With previous efforts to cripple KPK through parliamentary law-making unsuccessful, the latest attempt gained momentum in the first year of Jokowi’s presidency. Since 2008, the proposal for law 30/2002 revisions has been initiated and led by governing parties, first SBY’s PD and then Megawati’s PDIP. In the current period, outflanking president Jokowi, Megawati instructed PDIP to revive the proposal for law 30/2002 revisions in the National Parliament (DPR). PDIP then mobilised parliamentary support for the proposal, which in late November 2015 became a key legislative item — an objective not difficult to achieve in a setting aptly depicted by constitutional law scholar Saldi Isra as a ‘kampong of thieves’ (kampung maling).
In December 2015, the DPR selected new KPK leaders who accepted a ‘gentlemen’s agreement’ for altering the KPK law on the proviso that proposed revisions would strengthen the KPK’s power. In fact, the proposed revisions were designed to have the opposite effect and lacked necessary constitutional and scholarly foundation.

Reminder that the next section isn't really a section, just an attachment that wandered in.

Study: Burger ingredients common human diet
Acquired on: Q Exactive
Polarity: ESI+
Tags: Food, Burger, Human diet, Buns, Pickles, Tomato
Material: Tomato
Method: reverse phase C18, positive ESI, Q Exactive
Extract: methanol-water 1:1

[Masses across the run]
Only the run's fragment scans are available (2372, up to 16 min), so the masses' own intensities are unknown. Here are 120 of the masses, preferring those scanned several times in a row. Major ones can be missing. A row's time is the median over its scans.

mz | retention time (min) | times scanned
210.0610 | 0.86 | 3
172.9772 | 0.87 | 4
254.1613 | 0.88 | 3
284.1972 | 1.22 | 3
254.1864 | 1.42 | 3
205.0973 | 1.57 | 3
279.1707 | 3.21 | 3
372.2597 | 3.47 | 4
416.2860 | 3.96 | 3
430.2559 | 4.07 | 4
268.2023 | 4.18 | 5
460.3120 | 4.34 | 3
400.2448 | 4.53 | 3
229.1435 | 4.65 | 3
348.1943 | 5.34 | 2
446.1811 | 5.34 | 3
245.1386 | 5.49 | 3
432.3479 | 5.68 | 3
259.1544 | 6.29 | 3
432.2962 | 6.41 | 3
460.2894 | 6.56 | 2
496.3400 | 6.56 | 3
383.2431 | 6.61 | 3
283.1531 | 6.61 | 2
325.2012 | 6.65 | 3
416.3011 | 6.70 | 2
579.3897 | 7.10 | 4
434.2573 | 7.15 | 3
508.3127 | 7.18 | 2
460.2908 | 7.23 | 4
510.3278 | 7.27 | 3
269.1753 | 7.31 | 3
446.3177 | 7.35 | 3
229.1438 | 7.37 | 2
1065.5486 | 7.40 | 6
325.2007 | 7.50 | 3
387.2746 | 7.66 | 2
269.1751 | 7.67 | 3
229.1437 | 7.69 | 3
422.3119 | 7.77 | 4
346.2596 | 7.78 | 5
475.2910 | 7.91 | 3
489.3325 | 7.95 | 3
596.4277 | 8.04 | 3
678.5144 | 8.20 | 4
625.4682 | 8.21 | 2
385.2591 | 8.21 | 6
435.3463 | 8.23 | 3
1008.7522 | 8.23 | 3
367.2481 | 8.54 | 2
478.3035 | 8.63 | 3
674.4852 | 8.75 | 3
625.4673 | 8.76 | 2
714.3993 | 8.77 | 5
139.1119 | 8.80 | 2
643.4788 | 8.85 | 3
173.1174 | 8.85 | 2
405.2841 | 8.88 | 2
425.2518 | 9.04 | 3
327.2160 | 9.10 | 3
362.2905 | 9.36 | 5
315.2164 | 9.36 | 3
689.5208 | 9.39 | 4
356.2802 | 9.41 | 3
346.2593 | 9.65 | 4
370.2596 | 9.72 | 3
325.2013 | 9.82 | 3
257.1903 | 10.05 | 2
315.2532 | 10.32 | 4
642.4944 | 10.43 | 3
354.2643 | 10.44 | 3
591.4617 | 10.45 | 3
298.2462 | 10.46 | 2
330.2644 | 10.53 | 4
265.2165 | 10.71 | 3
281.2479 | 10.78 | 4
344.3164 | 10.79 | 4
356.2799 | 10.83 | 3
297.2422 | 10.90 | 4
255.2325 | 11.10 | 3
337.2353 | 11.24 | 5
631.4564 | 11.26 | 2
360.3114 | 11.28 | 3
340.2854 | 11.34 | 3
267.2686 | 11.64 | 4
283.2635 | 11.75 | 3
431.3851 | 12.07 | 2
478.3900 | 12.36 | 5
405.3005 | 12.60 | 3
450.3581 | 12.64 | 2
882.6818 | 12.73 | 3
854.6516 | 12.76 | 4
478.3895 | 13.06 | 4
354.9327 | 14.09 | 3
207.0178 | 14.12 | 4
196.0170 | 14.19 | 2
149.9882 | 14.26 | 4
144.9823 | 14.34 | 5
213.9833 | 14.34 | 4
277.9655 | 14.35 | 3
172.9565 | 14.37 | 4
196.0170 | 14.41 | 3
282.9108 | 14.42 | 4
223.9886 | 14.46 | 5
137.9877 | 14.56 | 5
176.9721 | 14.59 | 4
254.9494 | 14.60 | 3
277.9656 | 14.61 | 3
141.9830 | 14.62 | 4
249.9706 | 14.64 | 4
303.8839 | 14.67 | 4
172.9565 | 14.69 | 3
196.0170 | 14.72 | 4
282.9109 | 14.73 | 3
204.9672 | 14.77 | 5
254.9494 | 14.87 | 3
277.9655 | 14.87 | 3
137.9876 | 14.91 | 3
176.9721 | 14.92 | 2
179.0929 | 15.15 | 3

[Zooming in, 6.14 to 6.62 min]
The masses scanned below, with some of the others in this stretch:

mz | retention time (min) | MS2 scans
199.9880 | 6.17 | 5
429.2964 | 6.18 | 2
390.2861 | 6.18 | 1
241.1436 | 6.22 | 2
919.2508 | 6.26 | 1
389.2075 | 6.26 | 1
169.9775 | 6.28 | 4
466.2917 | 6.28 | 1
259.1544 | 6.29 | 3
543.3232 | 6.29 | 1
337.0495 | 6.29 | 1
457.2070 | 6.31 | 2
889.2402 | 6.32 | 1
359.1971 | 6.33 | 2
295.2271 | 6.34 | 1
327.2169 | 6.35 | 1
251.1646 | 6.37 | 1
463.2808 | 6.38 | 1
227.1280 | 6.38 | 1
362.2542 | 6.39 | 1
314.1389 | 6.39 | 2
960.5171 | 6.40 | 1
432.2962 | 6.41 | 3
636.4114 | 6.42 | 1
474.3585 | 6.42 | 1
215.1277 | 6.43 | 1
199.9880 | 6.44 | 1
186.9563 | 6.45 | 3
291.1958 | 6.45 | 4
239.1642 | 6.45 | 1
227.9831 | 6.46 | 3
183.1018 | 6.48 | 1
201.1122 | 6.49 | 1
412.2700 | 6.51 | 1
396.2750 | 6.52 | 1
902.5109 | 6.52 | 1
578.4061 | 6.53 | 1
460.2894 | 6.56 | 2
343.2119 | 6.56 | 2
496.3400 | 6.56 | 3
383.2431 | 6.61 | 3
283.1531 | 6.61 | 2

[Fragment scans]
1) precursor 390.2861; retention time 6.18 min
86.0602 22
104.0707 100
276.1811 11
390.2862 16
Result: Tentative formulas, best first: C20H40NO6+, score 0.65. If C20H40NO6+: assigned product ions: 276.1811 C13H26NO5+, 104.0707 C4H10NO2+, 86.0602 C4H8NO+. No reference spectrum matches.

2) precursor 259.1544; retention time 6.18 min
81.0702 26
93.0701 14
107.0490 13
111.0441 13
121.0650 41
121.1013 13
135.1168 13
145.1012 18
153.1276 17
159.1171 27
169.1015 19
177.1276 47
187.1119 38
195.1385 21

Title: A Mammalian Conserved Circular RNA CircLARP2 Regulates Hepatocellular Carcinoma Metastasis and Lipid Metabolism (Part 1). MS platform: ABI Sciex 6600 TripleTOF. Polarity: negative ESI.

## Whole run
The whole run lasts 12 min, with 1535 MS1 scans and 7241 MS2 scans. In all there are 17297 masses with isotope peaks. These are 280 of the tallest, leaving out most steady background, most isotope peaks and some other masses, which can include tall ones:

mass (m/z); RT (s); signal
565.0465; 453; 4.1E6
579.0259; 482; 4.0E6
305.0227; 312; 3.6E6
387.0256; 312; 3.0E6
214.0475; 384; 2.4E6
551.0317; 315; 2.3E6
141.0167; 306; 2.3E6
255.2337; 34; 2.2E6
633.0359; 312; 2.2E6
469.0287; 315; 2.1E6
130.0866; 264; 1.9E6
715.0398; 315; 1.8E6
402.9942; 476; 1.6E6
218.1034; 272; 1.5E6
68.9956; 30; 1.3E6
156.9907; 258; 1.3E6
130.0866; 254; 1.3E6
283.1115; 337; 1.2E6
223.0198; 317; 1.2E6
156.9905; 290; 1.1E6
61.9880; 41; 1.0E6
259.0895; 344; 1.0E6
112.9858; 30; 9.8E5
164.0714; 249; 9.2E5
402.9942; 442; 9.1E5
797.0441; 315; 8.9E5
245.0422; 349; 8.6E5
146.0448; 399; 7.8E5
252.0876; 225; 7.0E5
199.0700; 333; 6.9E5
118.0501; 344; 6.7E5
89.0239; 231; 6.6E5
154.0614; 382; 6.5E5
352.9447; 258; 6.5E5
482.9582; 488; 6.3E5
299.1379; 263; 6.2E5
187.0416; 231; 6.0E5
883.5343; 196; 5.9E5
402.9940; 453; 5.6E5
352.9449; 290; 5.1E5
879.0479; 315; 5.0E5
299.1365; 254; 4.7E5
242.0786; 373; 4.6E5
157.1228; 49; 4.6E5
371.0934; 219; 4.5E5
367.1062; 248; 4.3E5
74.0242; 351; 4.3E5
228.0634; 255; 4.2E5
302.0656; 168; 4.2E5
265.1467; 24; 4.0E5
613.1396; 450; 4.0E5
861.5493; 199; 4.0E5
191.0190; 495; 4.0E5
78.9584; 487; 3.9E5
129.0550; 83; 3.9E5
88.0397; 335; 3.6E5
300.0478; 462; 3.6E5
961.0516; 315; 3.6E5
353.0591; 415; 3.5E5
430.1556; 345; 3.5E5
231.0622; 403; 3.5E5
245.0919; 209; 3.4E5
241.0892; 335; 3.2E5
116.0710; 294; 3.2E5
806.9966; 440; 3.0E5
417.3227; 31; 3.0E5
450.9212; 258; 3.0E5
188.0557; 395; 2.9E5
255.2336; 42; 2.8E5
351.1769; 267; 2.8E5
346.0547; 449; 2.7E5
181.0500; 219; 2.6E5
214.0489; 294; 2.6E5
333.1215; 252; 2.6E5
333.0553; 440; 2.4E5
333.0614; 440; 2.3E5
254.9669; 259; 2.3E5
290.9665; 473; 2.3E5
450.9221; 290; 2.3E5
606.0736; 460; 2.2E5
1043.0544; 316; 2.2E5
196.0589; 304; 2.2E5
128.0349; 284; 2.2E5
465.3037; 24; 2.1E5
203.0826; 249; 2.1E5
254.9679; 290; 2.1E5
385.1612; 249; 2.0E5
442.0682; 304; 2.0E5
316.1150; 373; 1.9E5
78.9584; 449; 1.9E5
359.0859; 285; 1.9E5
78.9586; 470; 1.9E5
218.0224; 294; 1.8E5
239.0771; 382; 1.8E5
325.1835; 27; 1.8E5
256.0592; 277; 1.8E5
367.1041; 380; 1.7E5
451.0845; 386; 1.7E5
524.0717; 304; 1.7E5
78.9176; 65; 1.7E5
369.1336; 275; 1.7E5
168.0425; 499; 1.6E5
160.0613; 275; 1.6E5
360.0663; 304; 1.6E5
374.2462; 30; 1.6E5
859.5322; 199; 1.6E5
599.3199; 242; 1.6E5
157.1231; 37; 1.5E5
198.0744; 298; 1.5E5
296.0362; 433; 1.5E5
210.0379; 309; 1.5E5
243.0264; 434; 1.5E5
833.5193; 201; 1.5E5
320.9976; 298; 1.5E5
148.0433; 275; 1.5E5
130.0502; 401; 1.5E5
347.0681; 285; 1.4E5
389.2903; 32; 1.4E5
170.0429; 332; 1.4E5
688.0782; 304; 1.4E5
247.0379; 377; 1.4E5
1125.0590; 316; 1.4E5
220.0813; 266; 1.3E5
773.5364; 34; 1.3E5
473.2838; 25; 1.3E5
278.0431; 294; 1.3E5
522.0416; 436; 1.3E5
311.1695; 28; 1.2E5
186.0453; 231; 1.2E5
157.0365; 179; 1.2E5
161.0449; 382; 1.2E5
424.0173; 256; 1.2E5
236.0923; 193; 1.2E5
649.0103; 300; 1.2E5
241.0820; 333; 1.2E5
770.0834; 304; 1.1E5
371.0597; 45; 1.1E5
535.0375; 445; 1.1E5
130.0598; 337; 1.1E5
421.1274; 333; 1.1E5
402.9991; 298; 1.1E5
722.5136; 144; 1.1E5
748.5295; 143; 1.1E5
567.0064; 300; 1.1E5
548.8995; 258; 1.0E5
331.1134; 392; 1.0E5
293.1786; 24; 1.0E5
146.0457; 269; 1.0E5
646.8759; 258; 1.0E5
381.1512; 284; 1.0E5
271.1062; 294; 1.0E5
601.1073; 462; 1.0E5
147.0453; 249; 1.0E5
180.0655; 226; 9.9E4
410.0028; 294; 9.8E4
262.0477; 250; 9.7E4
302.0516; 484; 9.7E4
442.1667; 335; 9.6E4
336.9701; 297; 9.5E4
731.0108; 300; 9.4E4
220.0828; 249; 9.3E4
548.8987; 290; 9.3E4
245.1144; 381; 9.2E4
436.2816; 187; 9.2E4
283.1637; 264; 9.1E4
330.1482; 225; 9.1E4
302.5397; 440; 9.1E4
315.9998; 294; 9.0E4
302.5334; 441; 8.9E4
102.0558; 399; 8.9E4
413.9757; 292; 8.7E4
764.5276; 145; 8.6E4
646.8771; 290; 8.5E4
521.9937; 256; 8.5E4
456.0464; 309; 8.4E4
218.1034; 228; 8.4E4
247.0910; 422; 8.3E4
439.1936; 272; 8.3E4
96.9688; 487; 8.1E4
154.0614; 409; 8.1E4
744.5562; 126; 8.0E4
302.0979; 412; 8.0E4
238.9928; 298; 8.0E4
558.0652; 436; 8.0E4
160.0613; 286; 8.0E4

If the proposed revisions were to be enacted they would have tamed the KPK’s power and surveillance function. An omnipotent supervisory board would determine which cases could be pursued and provide inside information about the KPK’s actions. Some of KPK’s power over corruption cases would be ceded to the police and attorney general’s office with the latter two still the recruitment grounds for KPK investigators.
There would also be greater opportunities for corruption suspects to terminate the legal process against themselves through new special warrants (SP3). This change would ensure KPK powerholders are susceptible to financial inducements. A schedule for expiry of the KPK’s mandate constitutes the ‘death knell’. The president’s spokesperson Johan Budi, as a former member of KPK leadership himself, surprisingly claimed the potential ramifications of proposed revisions were unclear, but if it was later concluded to weaken KPK, the president would withdraw from parliamentary deliberations.